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Published: Thursday, 12/4/2008

Toledo Municipal Court clerk, judge seek lower cuts

BY IGNAZIO MESSINA
BLADE STAFF WRITER
Bowman-English Bowman-English
JETTA FRASER/THE TOLEDO BLADE / THE BLADE/JETTA FRASER Enlarge | Buy This Photo

The Toledo Municipal Court's clerk and presiding judge lodged their first public complaints yesterday against budget cuts they said would hinder the city's criminal justice system.

Municipal Clerk of Courts Vallie Bowman-English testified during a council committee hearing that she would have to lay off 10 people to meet Mayor Carty Finkbeiner's proposed $310,000 in cuts to her budget.

"The effect on service will be really dramatic," Mrs. Bowman-English said. "With service impacted, I believe our revenue will be impacted as well."

Judge Timothy Kuhlman, the court's presiding judge, likewise said he had a problem with a proposed cut of $453,111 for personnel services reimbursements.

"The number is too high," Judge Kuhlman said. "I can say with confidence that a $106,000 cut is what we can deal with."

Mayor Finkbeiner's proposed 2009 general operating fund budget slashes $21 million in spending across the city.

Last year, the mayor had sought deep cuts to security and pretrial services, but the city ultimately had to maintain some of that funding.

Last month, the Ohio 6th District Court of Appeals, in a 14-page decision, sided with the seven municipal court judges who argued that more funding was required to adequately protect the public while in the courthouse.

That essentially upheld their authority to order city officials to give them more money.

Council President Mark Sobczak, during yesterday's law and criminal justice committee hearing, said he understood the court's dilemma.

"There is not a department in the city that can't make the same claim that they are doing more with less," he said. "We understand these aren't easy choices No department is going to get away unscathed."

Mrs. Bowman-English responded: "I understand that, but $310,000 is totally unreasonable."

She said the court has cut back for years and has looked for ways to save money.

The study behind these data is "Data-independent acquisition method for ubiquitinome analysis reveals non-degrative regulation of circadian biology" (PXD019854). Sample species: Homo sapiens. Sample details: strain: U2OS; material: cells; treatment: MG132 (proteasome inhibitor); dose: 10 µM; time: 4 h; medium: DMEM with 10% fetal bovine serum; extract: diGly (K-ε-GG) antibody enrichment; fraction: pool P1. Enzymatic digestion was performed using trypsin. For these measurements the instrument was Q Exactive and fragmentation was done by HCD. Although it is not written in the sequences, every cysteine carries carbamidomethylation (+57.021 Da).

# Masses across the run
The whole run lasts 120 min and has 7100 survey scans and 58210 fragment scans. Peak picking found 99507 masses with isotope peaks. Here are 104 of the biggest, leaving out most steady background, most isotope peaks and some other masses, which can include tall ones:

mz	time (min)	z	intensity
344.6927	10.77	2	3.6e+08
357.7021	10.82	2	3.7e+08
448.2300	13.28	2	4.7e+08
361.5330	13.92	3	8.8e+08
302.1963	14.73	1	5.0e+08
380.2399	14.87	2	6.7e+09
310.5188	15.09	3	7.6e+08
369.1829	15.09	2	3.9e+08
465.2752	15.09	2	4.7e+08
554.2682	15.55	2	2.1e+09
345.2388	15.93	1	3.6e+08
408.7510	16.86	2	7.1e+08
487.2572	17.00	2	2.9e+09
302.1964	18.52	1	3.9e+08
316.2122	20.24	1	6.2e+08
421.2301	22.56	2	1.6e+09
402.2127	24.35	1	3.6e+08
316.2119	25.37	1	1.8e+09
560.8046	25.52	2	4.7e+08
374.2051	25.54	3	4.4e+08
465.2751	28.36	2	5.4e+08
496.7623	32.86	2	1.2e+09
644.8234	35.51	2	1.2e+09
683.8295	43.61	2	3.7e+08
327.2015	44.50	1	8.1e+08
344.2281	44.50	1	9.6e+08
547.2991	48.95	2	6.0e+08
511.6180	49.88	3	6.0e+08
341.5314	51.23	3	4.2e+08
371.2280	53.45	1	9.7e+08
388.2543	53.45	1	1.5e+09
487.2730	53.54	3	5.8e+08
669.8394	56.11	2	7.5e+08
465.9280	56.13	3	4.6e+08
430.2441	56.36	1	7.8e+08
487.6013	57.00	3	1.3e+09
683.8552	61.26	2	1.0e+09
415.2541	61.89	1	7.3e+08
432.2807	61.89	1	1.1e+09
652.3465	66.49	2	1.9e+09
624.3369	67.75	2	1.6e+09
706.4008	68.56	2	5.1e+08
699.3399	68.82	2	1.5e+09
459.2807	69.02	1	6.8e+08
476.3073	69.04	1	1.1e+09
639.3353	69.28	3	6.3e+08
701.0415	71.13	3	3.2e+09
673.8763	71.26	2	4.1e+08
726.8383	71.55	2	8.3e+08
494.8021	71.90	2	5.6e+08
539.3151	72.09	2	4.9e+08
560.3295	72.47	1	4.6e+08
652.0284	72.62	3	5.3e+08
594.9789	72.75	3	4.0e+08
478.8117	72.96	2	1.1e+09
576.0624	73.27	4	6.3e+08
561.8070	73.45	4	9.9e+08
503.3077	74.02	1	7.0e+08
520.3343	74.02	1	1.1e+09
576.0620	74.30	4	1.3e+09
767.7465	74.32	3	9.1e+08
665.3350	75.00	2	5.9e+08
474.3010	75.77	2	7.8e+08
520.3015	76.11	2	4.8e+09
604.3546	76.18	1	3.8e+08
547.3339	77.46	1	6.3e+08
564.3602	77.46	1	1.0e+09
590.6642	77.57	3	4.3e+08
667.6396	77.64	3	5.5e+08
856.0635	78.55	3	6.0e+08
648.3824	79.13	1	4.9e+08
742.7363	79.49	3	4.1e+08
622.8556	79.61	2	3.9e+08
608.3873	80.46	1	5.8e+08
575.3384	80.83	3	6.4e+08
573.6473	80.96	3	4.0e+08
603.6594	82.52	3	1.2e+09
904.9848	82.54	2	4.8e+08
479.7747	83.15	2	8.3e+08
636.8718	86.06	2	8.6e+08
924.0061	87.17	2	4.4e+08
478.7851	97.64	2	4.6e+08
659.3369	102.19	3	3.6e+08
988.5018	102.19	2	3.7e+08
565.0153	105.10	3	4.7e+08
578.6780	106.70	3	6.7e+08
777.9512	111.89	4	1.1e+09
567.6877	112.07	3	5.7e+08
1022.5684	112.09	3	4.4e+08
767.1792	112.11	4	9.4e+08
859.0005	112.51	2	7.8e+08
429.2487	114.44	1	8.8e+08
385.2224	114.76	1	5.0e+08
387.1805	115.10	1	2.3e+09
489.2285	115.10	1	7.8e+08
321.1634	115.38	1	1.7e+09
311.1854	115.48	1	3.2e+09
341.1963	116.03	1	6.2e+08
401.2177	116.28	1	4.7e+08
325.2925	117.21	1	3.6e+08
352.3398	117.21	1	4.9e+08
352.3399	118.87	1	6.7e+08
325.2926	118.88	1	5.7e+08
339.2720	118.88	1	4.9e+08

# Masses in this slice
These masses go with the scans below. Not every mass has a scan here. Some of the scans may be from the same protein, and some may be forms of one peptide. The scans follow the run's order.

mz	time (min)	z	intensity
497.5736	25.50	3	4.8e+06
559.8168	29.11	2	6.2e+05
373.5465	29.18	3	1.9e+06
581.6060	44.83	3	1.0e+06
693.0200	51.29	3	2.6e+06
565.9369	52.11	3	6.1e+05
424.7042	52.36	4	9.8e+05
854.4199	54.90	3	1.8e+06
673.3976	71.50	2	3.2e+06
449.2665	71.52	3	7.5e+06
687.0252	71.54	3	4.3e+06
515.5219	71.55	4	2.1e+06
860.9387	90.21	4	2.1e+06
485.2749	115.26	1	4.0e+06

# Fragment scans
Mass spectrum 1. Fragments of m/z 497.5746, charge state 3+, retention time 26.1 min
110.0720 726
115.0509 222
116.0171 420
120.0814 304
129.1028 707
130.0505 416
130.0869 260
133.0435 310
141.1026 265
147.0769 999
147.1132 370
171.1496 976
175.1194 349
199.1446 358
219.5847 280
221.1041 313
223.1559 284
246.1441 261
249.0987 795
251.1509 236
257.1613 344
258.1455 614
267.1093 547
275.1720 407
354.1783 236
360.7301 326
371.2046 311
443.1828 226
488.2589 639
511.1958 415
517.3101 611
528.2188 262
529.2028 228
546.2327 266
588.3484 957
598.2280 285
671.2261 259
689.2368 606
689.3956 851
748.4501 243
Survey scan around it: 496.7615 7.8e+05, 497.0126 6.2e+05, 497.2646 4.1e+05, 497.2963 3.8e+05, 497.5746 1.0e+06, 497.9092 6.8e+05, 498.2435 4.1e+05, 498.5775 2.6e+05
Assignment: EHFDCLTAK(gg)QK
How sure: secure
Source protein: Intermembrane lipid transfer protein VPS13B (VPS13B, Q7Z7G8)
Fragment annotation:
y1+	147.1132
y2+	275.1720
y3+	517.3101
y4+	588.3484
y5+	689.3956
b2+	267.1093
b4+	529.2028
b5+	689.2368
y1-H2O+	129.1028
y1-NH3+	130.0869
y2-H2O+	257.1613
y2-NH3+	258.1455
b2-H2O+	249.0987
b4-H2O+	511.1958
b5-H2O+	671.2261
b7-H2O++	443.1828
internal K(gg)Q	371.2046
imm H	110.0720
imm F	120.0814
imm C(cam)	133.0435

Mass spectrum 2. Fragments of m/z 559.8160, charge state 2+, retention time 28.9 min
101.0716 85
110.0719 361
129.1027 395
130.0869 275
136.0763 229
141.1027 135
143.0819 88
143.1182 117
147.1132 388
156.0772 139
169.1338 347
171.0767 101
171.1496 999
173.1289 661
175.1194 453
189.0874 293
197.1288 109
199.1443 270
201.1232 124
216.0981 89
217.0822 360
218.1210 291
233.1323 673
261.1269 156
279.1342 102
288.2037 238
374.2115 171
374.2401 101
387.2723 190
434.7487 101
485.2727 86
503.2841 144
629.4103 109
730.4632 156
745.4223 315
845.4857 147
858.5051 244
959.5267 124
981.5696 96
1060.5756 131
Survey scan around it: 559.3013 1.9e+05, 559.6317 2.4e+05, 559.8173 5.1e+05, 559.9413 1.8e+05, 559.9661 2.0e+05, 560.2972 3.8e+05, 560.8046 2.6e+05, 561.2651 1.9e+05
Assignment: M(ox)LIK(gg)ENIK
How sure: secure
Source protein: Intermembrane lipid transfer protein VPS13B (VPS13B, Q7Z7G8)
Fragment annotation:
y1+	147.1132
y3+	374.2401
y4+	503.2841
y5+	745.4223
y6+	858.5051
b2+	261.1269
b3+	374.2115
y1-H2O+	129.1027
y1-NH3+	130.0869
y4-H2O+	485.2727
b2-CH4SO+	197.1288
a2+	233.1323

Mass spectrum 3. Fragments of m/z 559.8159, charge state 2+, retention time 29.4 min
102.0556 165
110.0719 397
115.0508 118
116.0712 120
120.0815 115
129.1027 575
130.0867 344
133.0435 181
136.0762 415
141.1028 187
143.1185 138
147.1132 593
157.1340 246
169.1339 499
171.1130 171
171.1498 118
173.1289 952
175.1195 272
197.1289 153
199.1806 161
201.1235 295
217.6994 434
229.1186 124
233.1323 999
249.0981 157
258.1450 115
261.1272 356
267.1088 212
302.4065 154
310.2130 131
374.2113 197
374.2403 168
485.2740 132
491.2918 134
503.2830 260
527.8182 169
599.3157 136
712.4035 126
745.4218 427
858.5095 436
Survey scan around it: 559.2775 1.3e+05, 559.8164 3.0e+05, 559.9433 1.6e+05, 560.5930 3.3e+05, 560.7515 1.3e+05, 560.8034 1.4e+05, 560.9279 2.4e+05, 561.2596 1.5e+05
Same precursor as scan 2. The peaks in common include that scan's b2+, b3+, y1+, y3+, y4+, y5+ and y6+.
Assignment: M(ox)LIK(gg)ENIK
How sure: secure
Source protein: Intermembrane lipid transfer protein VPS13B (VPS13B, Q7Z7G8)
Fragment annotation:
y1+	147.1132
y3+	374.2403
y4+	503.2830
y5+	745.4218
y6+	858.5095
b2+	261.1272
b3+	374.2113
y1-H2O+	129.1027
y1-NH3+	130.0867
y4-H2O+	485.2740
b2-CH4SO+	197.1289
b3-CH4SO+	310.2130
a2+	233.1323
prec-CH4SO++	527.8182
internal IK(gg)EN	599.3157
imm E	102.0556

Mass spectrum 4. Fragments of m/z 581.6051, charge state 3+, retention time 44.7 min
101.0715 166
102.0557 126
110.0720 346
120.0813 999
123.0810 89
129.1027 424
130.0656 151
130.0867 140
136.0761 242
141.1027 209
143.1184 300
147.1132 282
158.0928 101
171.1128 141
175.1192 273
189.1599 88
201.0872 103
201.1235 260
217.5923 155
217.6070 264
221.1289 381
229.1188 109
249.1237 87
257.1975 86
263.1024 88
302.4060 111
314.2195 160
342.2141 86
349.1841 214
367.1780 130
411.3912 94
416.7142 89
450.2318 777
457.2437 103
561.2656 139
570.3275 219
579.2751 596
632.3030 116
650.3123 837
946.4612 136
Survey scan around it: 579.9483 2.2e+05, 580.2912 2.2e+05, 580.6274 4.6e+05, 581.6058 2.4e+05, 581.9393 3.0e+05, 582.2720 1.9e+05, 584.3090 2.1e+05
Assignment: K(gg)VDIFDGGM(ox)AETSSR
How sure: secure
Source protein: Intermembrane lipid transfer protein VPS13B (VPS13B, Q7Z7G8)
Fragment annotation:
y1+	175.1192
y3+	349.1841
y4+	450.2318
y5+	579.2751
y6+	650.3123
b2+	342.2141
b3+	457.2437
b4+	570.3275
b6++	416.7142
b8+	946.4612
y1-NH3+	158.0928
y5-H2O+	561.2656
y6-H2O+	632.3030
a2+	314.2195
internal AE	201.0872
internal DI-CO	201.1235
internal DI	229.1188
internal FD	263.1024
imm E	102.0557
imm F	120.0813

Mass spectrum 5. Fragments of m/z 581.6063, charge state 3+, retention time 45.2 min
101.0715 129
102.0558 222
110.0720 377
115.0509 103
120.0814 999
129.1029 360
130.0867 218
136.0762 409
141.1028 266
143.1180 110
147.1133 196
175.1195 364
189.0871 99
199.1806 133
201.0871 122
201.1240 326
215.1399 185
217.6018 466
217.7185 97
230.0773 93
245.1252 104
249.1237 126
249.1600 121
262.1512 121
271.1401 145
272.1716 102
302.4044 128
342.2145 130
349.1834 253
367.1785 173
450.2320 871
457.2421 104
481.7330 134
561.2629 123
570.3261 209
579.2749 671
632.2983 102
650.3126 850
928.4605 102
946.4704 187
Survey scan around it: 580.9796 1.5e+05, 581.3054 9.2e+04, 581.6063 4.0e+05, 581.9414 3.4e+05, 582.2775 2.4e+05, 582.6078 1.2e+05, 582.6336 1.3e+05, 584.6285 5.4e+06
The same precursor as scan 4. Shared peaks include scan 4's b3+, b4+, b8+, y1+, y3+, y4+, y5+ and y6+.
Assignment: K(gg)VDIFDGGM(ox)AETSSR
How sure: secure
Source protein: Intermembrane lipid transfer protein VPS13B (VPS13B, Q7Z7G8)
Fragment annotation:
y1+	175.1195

The mayor's proposed budget of just more than $249 million is a 1.86 percent decrease from the 2008 budget of $254 million.

In addition to essentially shutting down the city for four days, its proposals include laying off 40 workers and eliminating 36 jobs that currently are unfilled; granting no pay raises except for members of Teamsters Local 20, the union representing trash collectors, because of a previous deal; requiring health insurance co-payments from all city employees, and closing all but one city pool and a splash pad.

The proposal that has drawn the most attention is to cancel planned police cadet and firefighter classes.

Councilman D. Michael Collins, chairman of the law and criminal justice committee, said there has to be an agreement on the court's budget.

"If there is not a compromise, given the mandate that we have a balanced budget, hopefully before March 31, the general fund, as it relates to the delivery of services, will have to be compromised," Mr. Collins said. "Police and fire is the only place we can grab more dollars."

Mr. Collins has said repeatedly he would not support a 2009 budget that does not fund hiring new police officers and firefighters.

Council must vote on the general fund budget by March 31.

Contact Ignazio Messina at:

imessina@theblade.com

or 419-724-6171.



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